America First—100 Stories from Our History by Lawton B. Evans

Hobson and the Merrimac

THE War with Spain was undertaken for the purpose of delivering Cuba from the oppressive rule of Spain. It was therefore natural that the main object of the United States Government should be to drive the Spaniards from that island. When the war began, there was some uncertainty as to the size and strength of the Spanish [415] navy. We knew that Spain had fine battleships, but we did not know how they were equipped and manned, or what training their gunners possessed. It was feared that the Spanish fleet might appear off the Atlantic Coast, and bombard New York or Boston. As it turned out, we can now afford to laugh at such foolish fears.

The Spanish navy was under command of Admiral Cervera. Our own fleet hunted for weeks, before it was discovered that the Spaniards had taken refuge in the harbor of Santiago. Immediately, the American fleet blockaded the harbor so that the Spanish boats could not get out. The Spanish admiral knew the weakness of his vessels. He had five ships, but his crews were not trained, and his gunners had but little practice; they were by no means the equal of the American marksmen.

Days and weeks passed in idleness. Cervera refused to come out, and the American Commanders guarded the mouth of the harbor day and night. It was feared that the Spanish ships would slip out under cover of darkness, and be free to inflict damage along the United States coast before they could be destroyed. But they did not attempt to offer battle to the American fleet.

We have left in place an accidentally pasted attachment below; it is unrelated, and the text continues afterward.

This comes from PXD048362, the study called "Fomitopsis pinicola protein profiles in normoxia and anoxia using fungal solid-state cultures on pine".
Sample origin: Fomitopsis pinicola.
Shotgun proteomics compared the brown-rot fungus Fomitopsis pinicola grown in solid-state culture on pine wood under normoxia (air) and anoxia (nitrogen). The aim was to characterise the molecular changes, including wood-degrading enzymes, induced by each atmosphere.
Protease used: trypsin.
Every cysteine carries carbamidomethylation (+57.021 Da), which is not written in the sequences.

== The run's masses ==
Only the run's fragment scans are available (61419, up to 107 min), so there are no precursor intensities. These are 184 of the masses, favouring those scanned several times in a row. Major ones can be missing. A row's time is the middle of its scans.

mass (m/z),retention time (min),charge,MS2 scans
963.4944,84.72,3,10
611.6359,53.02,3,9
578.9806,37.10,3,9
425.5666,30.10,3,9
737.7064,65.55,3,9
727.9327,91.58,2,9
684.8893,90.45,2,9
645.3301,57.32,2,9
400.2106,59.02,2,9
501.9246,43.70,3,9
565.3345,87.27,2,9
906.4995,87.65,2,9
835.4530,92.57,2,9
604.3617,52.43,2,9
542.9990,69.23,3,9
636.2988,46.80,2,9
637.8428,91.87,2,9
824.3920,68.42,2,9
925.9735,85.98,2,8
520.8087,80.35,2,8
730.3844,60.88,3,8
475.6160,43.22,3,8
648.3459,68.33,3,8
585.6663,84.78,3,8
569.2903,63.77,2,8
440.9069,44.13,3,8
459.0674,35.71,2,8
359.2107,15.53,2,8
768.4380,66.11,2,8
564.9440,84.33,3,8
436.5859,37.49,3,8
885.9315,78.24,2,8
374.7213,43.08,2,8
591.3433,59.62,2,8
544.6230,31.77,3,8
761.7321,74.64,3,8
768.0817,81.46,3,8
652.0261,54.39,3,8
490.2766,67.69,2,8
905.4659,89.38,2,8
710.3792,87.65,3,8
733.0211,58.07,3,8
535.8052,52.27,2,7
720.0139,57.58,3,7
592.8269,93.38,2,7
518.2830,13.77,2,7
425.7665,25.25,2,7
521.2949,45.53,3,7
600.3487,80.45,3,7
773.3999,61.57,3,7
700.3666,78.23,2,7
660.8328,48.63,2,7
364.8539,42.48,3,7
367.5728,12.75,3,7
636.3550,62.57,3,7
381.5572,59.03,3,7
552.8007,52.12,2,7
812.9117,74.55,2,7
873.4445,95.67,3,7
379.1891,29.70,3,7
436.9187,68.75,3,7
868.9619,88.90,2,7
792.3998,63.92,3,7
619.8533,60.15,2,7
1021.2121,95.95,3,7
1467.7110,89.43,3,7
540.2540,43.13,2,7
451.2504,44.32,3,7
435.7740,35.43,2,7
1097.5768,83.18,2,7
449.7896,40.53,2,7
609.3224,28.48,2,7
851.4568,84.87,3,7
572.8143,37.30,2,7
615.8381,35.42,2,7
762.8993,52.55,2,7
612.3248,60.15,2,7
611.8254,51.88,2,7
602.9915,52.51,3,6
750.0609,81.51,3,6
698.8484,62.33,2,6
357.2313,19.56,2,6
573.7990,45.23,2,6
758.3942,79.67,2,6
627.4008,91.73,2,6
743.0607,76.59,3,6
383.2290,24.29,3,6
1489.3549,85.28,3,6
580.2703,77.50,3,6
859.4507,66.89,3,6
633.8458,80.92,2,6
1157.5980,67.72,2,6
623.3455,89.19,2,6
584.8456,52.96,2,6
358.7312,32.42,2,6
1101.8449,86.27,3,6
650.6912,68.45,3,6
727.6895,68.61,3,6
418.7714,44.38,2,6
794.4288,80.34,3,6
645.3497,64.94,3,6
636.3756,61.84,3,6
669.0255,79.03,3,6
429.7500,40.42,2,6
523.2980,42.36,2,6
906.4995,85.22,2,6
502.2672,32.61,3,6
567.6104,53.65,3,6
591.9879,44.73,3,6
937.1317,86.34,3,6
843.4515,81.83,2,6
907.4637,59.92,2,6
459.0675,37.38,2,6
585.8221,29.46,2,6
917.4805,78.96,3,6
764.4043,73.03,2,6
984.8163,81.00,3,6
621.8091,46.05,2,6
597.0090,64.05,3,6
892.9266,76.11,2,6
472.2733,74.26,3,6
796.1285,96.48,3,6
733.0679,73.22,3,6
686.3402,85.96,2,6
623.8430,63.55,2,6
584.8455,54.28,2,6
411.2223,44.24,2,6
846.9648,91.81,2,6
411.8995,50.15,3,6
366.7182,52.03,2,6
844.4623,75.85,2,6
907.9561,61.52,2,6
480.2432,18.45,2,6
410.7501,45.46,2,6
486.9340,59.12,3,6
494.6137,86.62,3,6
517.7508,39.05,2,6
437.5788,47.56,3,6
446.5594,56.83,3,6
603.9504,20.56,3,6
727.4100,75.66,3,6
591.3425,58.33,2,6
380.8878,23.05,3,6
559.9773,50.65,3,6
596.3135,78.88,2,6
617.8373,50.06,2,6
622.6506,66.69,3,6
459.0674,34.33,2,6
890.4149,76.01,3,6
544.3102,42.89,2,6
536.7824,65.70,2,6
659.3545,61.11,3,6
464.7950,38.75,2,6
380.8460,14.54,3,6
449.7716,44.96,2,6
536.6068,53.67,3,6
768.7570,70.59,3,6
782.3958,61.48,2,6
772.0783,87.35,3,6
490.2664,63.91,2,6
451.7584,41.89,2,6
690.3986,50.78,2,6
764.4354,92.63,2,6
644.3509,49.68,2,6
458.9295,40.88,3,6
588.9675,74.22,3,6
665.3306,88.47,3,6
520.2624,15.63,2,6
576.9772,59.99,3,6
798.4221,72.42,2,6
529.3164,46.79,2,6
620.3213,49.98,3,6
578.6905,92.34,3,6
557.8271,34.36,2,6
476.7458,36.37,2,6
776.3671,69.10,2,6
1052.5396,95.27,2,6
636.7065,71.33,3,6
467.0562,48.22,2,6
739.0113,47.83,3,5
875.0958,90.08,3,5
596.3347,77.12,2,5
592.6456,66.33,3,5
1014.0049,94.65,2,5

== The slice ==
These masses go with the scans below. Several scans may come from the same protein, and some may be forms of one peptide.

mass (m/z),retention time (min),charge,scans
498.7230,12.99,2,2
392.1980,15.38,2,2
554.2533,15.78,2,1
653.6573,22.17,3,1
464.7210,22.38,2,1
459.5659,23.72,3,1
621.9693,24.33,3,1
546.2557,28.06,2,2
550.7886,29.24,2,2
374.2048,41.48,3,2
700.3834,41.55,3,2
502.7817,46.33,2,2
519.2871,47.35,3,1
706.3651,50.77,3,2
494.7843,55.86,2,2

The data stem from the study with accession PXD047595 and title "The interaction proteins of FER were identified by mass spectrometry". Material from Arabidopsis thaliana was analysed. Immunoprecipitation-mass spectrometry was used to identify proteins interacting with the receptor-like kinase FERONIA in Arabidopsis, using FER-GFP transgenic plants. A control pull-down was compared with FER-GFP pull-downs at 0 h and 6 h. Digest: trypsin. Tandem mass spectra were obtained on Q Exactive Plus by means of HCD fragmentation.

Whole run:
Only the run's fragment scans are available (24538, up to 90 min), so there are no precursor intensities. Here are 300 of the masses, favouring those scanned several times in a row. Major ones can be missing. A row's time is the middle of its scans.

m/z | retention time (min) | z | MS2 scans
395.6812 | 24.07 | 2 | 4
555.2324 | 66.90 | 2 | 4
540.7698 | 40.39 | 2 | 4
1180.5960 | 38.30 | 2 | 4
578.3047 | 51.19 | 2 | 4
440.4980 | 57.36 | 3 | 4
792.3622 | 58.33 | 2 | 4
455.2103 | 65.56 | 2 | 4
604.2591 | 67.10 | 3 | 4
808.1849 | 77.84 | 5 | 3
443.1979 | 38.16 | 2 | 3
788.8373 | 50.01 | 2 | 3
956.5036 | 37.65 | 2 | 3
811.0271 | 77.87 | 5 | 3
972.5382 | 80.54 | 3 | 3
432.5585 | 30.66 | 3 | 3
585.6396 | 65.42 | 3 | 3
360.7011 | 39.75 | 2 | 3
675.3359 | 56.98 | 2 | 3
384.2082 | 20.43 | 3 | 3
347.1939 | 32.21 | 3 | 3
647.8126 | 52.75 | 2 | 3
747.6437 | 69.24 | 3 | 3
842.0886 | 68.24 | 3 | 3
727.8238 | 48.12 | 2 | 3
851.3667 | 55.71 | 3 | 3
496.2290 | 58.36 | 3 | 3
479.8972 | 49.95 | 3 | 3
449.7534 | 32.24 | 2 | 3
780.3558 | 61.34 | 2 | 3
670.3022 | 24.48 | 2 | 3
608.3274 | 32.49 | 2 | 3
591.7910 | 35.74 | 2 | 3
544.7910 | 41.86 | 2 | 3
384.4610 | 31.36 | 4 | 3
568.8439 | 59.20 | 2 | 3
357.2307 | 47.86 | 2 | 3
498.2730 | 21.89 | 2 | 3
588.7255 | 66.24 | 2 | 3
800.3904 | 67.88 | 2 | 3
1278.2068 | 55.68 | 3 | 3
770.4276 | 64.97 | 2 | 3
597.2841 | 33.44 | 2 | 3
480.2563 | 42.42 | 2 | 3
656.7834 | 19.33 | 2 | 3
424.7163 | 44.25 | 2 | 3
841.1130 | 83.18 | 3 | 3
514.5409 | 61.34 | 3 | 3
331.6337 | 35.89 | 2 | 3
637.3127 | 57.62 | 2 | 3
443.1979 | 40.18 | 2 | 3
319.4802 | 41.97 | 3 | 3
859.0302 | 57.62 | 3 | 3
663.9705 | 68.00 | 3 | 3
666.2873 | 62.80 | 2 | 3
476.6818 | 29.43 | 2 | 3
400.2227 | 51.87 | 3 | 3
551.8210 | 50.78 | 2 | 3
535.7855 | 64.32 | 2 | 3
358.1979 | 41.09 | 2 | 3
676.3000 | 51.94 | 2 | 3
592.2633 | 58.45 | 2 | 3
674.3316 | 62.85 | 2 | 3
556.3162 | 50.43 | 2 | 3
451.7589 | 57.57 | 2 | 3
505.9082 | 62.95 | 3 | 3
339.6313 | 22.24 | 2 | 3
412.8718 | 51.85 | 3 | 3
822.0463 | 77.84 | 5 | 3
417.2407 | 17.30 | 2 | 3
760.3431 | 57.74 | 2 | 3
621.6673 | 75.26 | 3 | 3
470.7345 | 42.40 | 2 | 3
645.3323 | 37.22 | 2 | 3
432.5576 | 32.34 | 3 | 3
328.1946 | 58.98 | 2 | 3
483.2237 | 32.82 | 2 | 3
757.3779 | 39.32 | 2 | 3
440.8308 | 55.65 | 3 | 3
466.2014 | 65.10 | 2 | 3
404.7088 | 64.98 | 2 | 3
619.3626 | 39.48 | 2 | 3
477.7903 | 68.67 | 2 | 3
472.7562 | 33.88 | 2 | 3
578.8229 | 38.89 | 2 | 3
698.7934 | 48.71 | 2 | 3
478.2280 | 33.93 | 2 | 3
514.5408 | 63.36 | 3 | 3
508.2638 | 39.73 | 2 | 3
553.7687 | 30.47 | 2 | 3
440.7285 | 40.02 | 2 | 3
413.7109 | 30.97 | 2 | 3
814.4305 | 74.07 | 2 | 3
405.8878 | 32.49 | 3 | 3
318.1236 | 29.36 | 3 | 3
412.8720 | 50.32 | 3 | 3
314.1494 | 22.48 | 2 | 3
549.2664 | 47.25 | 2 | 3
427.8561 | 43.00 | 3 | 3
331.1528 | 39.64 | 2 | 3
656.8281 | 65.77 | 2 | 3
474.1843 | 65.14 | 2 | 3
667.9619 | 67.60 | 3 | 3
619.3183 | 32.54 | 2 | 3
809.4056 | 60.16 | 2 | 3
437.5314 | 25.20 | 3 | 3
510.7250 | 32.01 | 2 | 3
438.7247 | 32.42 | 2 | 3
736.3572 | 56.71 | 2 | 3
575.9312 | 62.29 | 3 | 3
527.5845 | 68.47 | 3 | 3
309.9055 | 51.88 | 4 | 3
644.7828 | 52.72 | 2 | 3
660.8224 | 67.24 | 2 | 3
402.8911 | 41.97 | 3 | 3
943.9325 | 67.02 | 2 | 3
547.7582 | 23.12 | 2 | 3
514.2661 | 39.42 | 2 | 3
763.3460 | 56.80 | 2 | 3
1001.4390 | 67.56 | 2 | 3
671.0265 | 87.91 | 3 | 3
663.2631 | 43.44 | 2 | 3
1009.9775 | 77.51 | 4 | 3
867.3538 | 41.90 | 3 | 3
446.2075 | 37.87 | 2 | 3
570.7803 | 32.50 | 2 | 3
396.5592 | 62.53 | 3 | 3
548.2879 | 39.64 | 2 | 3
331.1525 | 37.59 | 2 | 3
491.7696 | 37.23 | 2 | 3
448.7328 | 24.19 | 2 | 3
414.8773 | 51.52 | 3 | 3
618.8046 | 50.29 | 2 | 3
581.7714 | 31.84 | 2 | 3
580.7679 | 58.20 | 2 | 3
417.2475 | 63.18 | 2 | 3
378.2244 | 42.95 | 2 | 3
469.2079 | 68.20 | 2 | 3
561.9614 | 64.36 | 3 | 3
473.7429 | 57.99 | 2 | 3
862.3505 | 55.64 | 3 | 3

To prevent their escape, a daring exploit was planned by Lieutenant Richard P. Hobson. He [416] proposed to sink the collier, Merrimac,  in the channel of the harbor so as, effectually, to prevent any ships from passing in or out. Lieutenant Hobson, with seven companions, started out on the collier, in the dead of night, and slowly steamed away.

When the Spaniards discovered the approach of the collier, they opened fire upon her from the shore batteries on both sides. It seemed that the shells must certainly pierce her through and through. Escape for the men aboard appeared impossible.

But they were cool-headed and kept on until they reached the desired position. Just before they were ready to sink the collier, and take to their boats, the rudder of the Merrimac  was shot away. Hence, she sank diagonally instead of across the channel. The position of the wreck did not entirely block the entrance; it left a passage open for the unfortunate dash for liberty which was made later by the Spanish fleet.

When the Merrimac  was sunk in the channel, Hobson and his men took to a raft, and there they clung till morning. It was impossible to escape the searching fire of the enemy, afloat as they were in the open harbor. But, when day came, and the Spaniards saw their helpless plight, they sent a boat out and took them prisoners. Admiral Cer- [417] vera, himself, helped lift Hobson out of the water, and was so filled with admiration for his daring that he sent a flag of truce to the American fleet with the news that all the men were safe in his hands.

The prisoners were treated with great respect, and, later, were exchanged for a number of Spanish prisoners, held by our forces.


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